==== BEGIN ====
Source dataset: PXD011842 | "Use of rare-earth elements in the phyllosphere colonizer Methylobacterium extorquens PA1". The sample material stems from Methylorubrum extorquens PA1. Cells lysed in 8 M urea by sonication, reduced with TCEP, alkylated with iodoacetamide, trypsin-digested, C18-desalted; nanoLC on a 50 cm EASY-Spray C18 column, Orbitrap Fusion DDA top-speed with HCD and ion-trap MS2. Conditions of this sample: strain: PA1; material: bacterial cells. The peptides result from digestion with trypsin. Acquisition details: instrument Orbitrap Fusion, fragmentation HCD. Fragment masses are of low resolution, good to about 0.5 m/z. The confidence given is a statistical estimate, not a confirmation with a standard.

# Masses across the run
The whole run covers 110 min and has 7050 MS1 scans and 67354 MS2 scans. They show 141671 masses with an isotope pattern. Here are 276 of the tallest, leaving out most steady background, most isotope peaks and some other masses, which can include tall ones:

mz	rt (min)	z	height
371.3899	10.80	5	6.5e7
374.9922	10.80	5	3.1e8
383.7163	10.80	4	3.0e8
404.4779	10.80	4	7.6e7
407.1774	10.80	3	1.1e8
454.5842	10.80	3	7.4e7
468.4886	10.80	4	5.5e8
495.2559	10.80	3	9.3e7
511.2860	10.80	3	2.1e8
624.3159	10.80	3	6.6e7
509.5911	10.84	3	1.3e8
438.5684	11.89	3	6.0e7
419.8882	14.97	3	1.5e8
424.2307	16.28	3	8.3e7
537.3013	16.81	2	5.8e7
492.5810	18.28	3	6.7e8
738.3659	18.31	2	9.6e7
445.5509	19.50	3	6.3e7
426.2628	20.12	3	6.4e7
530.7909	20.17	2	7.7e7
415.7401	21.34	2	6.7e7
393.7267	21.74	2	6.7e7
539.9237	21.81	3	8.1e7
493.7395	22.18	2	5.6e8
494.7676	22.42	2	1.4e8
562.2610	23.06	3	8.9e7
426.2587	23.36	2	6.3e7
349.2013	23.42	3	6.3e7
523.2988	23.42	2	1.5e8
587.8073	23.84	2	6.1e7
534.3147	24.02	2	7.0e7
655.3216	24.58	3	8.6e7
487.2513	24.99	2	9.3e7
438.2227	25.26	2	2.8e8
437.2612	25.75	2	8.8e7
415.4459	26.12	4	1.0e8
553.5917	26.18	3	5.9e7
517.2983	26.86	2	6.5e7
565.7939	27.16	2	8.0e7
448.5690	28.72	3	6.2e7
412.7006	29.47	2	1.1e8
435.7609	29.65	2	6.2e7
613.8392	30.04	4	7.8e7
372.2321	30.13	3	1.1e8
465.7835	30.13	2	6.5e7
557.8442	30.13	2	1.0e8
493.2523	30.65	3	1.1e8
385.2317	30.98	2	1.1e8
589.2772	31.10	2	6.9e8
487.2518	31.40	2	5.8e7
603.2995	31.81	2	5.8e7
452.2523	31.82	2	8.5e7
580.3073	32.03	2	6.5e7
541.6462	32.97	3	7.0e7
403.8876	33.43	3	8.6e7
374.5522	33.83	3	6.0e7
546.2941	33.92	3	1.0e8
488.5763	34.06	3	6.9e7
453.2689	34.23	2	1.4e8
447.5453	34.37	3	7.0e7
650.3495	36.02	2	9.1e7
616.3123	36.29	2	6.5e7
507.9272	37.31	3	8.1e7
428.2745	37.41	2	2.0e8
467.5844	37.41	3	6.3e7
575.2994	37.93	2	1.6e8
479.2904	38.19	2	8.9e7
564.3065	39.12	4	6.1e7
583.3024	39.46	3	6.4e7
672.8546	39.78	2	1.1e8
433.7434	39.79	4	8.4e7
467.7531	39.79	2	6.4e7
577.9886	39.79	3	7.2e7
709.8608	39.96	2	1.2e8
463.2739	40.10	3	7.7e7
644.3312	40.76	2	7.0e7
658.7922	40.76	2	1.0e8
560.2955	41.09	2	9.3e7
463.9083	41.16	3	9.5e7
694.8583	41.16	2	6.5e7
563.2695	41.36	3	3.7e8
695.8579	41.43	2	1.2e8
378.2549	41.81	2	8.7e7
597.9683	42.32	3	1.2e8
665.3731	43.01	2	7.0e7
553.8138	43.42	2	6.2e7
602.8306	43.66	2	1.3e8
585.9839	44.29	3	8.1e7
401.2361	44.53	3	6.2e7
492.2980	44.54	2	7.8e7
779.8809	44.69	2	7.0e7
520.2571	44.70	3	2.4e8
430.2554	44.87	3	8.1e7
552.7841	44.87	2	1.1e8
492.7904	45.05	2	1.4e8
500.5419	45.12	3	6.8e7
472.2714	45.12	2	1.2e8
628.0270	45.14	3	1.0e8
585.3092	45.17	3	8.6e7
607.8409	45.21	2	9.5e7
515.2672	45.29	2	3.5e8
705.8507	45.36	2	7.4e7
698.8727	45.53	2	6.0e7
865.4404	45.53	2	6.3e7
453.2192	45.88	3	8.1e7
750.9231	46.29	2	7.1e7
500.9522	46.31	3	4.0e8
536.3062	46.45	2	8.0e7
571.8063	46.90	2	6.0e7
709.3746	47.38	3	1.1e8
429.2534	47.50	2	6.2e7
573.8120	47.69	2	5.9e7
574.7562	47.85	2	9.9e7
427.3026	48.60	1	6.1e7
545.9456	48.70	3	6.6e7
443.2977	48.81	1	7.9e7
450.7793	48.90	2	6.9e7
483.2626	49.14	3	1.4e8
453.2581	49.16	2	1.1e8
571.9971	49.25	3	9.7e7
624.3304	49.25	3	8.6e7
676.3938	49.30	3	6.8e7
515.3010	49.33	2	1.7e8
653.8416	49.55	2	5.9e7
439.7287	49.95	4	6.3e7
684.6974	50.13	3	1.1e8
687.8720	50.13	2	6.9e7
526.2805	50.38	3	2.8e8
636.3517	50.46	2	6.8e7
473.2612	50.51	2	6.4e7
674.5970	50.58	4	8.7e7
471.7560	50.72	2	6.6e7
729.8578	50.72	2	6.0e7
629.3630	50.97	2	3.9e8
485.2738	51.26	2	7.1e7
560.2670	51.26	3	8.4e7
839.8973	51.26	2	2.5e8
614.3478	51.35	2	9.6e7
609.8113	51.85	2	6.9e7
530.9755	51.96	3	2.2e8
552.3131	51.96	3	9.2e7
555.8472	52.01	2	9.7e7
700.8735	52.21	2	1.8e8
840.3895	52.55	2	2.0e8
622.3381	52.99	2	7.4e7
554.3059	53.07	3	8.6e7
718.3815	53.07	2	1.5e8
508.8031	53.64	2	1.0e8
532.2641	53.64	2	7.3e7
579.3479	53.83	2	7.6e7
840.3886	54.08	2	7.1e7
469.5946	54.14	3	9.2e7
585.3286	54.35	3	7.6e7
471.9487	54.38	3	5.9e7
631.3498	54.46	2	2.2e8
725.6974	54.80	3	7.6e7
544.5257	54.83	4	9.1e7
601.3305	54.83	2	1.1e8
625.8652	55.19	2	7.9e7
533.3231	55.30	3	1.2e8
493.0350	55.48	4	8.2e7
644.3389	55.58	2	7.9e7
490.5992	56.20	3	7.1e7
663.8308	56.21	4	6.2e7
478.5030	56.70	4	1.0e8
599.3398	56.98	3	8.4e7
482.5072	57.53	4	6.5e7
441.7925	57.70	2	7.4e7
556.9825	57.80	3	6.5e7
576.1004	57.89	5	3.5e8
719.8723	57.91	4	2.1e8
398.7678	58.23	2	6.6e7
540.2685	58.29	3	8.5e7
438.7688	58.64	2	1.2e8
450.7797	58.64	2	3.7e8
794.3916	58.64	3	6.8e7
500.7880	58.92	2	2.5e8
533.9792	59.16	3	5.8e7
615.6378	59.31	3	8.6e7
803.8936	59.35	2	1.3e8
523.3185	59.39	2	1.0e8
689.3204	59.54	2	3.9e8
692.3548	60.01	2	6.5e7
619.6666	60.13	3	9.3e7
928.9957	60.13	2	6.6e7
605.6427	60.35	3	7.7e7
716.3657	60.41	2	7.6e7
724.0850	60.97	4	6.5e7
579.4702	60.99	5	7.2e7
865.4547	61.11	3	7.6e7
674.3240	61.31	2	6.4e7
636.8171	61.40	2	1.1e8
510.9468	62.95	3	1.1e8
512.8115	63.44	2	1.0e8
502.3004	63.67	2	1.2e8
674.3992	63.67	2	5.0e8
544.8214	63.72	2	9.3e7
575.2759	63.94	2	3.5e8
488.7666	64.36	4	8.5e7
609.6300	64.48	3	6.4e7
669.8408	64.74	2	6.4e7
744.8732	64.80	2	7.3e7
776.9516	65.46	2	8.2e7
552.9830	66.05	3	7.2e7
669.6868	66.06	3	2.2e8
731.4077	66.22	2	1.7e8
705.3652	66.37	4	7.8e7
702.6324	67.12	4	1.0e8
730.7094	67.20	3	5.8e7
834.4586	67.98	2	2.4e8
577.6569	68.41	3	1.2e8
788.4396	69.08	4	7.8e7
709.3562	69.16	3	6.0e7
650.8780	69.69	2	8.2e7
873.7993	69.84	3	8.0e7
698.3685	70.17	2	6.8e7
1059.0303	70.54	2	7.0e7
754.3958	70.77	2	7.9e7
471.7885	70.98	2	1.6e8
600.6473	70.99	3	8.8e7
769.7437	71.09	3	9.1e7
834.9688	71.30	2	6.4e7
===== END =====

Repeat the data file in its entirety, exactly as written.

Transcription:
Source dataset: PXD011842 | "Use of rare-earth elements in the phyllosphere colonizer Methylobacterium extorquens PA1". The sample material stems from Methylorubrum extorquens PA1. Cells lysed in 8 M urea by sonication, reduced with TCEP, alkylated with iodoacetamide, trypsin-digested, C18-desalted; nanoLC on a 50 cm EASY-Spray C18 column, Orbitrap Fusion DDA top-speed with HCD and ion-trap MS2. Conditions of this sample: strain: PA1; material: bacterial cells. The peptides result from digestion with trypsin. Acquisition details: instrument Orbitrap Fusion, fragmentation HCD. Fragment masses are of low resolution, good to about 0.5 m/z. The confidence given is a statistical estimate, not a confirmation with a standard.

# Masses across the run
The whole run covers 110 min and has 7050 MS1 scans and 67354 MS2 scans. They show 141671 masses with an isotope pattern. Here are 276 of the tallest, leaving out most steady background, most isotope peaks and some other masses, which can include tall ones:

mz	rt (min)	z	height
371.3899	10.80	5	6.5e7
374.9922	10.80	5	3.1e8
383.7163	10.80	4	3.0e8
404.4779	10.80	4	7.6e7
407.1774	10.80	3	1.1e8
454.5842	10.80	3	7.4e7
468.4886	10.80	4	5.5e8
495.2559	10.80	3	9.3e7
511.2860	10.80	3	2.1e8
624.3159	10.80	3	6.6e7
509.5911	10.84	3	1.3e8
438.5684	11.89	3	6.0e7
419.8882	14.97	3	1.5e8
424.2307	16.28	3	8.3e7
537.3013	16.81	2	5.8e7
492.5810	18.28	3	6.7e8
738.3659	18.31	2	9.6e7
445.5509	19.50	3	6.3e7
426.2628	20.12	3	6.4e7
530.7909	20.17	2	7.7e7
415.7401	21.34	2	6.7e7
393.7267	21.74	2	6.7e7
539.9237	21.81	3	8.1e7
493.7395	22.18	2	5.6e8
494.7676	22.42	2	1.4e8
562.2610	23.06	3	8.9e7
426.2587	23.36	2	6.3e7
349.2013	23.42	3	6.3e7
523.2988	23.42	2	1.5e8
587.8073	23.84	2	6.1e7
534.3147	24.02	2	7.0e7
655.3216	24.58	3	8.6e7
487.2513	24.99	2	9.3e7
438.2227	25.26	2	2.8e8
437.2612	25.75	2	8.8e7
415.4459	26.12	4	1.0e8
553.5917	26.18	3	5.9e7
517.2983	26.86	2	6.5e7
565.7939	27.16	2	8.0e7
448.5690	28.72	3	6.2e7
412.7006	29.47	2	1.1e8
435.7609	29.65	2	6.2e7
613.8392	30.04	4	7.8e7
372.2321	30.13	3	1.1e8
465.7835	30.13	2	6.5e7
557.8442	30.13	2	1.0e8
493.2523	30.65	3	1.1e8
385.2317	30.98	2	1.1e8
589.2772	31.10	2	6.9e8
487.2518	31.40	2	5.8e7
603.2995	31.81	2	5.8e7
452.2523	31.82	2	8.5e7
580.3073	32.03	2	6.5e7
541.6462	32.97	3	7.0e7
403.8876	33.43	3	8.6e7
374.5522	33.83	3	6.0e7
546.2941	33.92	3	1.0e8
488.5763	34.06	3	6.9e7
453.2689	34.23	2	1.4e8
447.5453	34.37	3	7.0e7
650.3495	36.02	2	9.1e7
616.3123	36.29	2	6.5e7
507.9272	37.31	3	8.1e7
428.2745	37.41	2	2.0e8
467.5844	37.41	3	6.3e7
575.2994	37.93	2	1.6e8
479.2904	38.19	2	8.9e7
564.3065	39.12	4	6.1e7
583.3024	39.46	3	6.4e7
672.8546	39.78	2	1.1e8
433.7434	39.79	4	8.4e7
467.7531	39.79	2	6.4e7
577.9886	39.79	3	7.2e7
709.8608	39.96	2	1.2e8
463.2739	40.10	3	7.7e7
644.3312	40.76	2	7.0e7
658.7922	40.76	2	1.0e8
560.2955	41.09	2	9.3e7
463.9083	41.16	3	9.5e7
694.8583	41.16	2	6.5e7
563.2695	41.36	3	3.7e8
695.8579	41.43	2	1.2e8
378.2549	41.81	2	8.7e7
597.9683	42.32	3	1.2e8
665.3731	43.01	2	7.0e7
553.8138	43.42	2	6.2e7
602.8306	43.66	2	1.3e8
585.9839	44.29	3	8.1e7
401.2361	44.53	3	6.2e7
492.2980	44.54	2	7.8e7
779.8809	44.69	2	7.0e7
520.2571	44.70	3	2.4e8
430.2554	44.87	3	8.1e7
552.7841	44.87	2	1.1e8
492.7904	45.05	2	1.4e8
500.5419	45.12	3	6.8e7
472.2714	45.12	2	1.2e8
628.0270	45.14	3	1.0e8
585.3092	45.17	3	8.6e7
607.8409	45.21	2	9.5e7
515.2672	45.29	2	3.5e8
705.8507	45.36	2	7.4e7
698.8727	45.53	2	6.0e7
865.4404	45.53	2	6.3e7
453.2192	45.88	3	8.1e7
750.9231	46.29	2	7.1e7
500.9522	46.31	3	4.0e8
536.3062	46.45	2	8.0e7
571.8063	46.90	2	6.0e7
709.3746	47.38	3	1.1e8
429.2534	47.50	2	6.2e7
573.8120	47.69	2	5.9e7
574.7562	47.85	2	9.9e7
427.3026	48.60	1	6.1e7
545.9456	48.70	3	6.6e7
443.2977	48.81	1	7.9e7
450.7793	48.90	2	6.9e7
483.2626	49.14	3	1.4e8
453.2581	49.16	2	1.1e8
571.9971	49.25	3	9.7e7
624.3304	49.25	3	8.6e7
676.3938	49.30	3	6.8e7
515.3010	49.33	2	1.7e8
653.8416	49.55	2	5.9e7
439.7287	49.95	4	6.3e7
684.6974	50.13	3	1.1e8
687.8720	50.13	2	6.9e7
526.2805	50.38	3	2.8e8
636.3517	50.46	2	6.8e7
473.2612	50.51	2	6.4e7
674.5970	50.58	4	8.7e7
471.7560	50.72	2	6.6e7
729.8578	50.72	2	6.0e7
629.3630	50.97	2	3.9e8
485.2738	51.26	2	7.1e7
560.2670	51.26	3	8.4e7
839.8973	51.26	2	2.5e8
614.3478	51.35	2	9.6e7
609.8113	51.85	2	6.9e7
530.9755	51.96	3	2.2e8
552.3131	51.96	3	9.2e7
555.8472	52.01	2	9.7e7
700.8735	52.21	2	1.8e8
840.3895	52.55	2	2.0e8
622.3381	52.99	2	7.4e7
554.3059	53.07	3	8.6e7
718.3815	53.07	2	1.5e8
508.8031	53.64	2	1.0e8
532.2641	53.64	2	7.3e7
579.3479	53.83	2	7.6e7
840.3886	54.08	2	7.1e7
469.5946	54.14	3	9.2e7
585.3286	54.35	3	7.6e7
471.9487	54.38	3	5.9e7
631.3498	54.46	2	2.2e8
725.6974	54.80	3	7.6e7
544.5257	54.83	4	9.1e7
601.3305	54.83	2	1.1e8
625.8652	55.19	2	7.9e7
533.3231	55.30	3	1.2e8
493.0350	55.48	4	8.2e7
644.3389	55.58	2	7.9e7
490.5992	56.20	3	7.1e7
663.8308	56.21	4	6.2e7
478.5030	56.70	4	1.0e8
599.3398	56.98	3	8.4e7
482.5072	57.53	4	6.5e7
441.7925	57.70	2	7.4e7
556.9825	57.80	3	6.5e7
576.1004	57.89	5	3.5e8
719.8723	57.91	4	2.1e8
398.7678	58.23	2	6.6e7
540.2685	58.29	3	8.5e7
438.7688	58.64	2	1.2e8
450.7797	58.64	2	3.7e8
794.3916	58.64	3	6.8e7
500.7880	58.92	2	2.5e8
533.9792	59.16	3	5.8e7
615.6378	59.31	3	8.6e7
803.8936	59.35	2	1.3e8
523.3185	59.39	2	1.0e8
689.3204	59.54	2	3.9e8
692.3548	60.01	2	6.5e7
619.6666	60.13	3	9.3e7
928.9957	60.13	2	6.6e7
605.6427	60.35	3	7.7e7
716.3657	60.41	2	7.6e7
724.0850	60.97	4	6.5e7
579.4702	60.99	5	7.2e7
865.4547	61.11	3	7.6e7
674.3240	61.31	2	6.4e7
636.8171	61.40	2	1.1e8
510.9468	62.95	3	1.1e8
512.8115	63.44	2	1.0e8
502.3004	63.67	2	1.2e8
674.3992	63.67	2	5.0e8
544.8214	63.72	2	9.3e7
575.2759	63.94	2	3.5e8
488.7666	64.36	4	8.5e7
609.6300	64.48	3	6.4e7
669.8408	64.74	2	6.4e7
744.8732	64.80	2	7.3e7
776.9516	65.46	2	8.2e7
552.9830	66.05	3	7.2e7
669.6868	66.06	3	2.2e8
731.4077	66.22	2	1.7e8
705.3652	66.37	4	7.8e7
702.6324	67.12	4	1.0e8
730.7094	67.20	3	5.8e7
834.4586	67.98	2	2.4e8
577.6569	68.41	3	1.2e8
788.4396	69.08	4	7.8e7
709.3562	69.16	3	6.0e7
650.8780	69.69	2	8.2e7
873.7993	69.84	3	8.0e7
698.3685	70.17	2	6.8e7
1059.0303	70.54	2	7.0e7
754.3958	70.77	2	7.9e7
471.7885	70.98	2	1.6e8
600.6473	70.99	3	8.8e7
769.7437	71.09	3	9.1e7
834.9688	71.30	2	6.4e7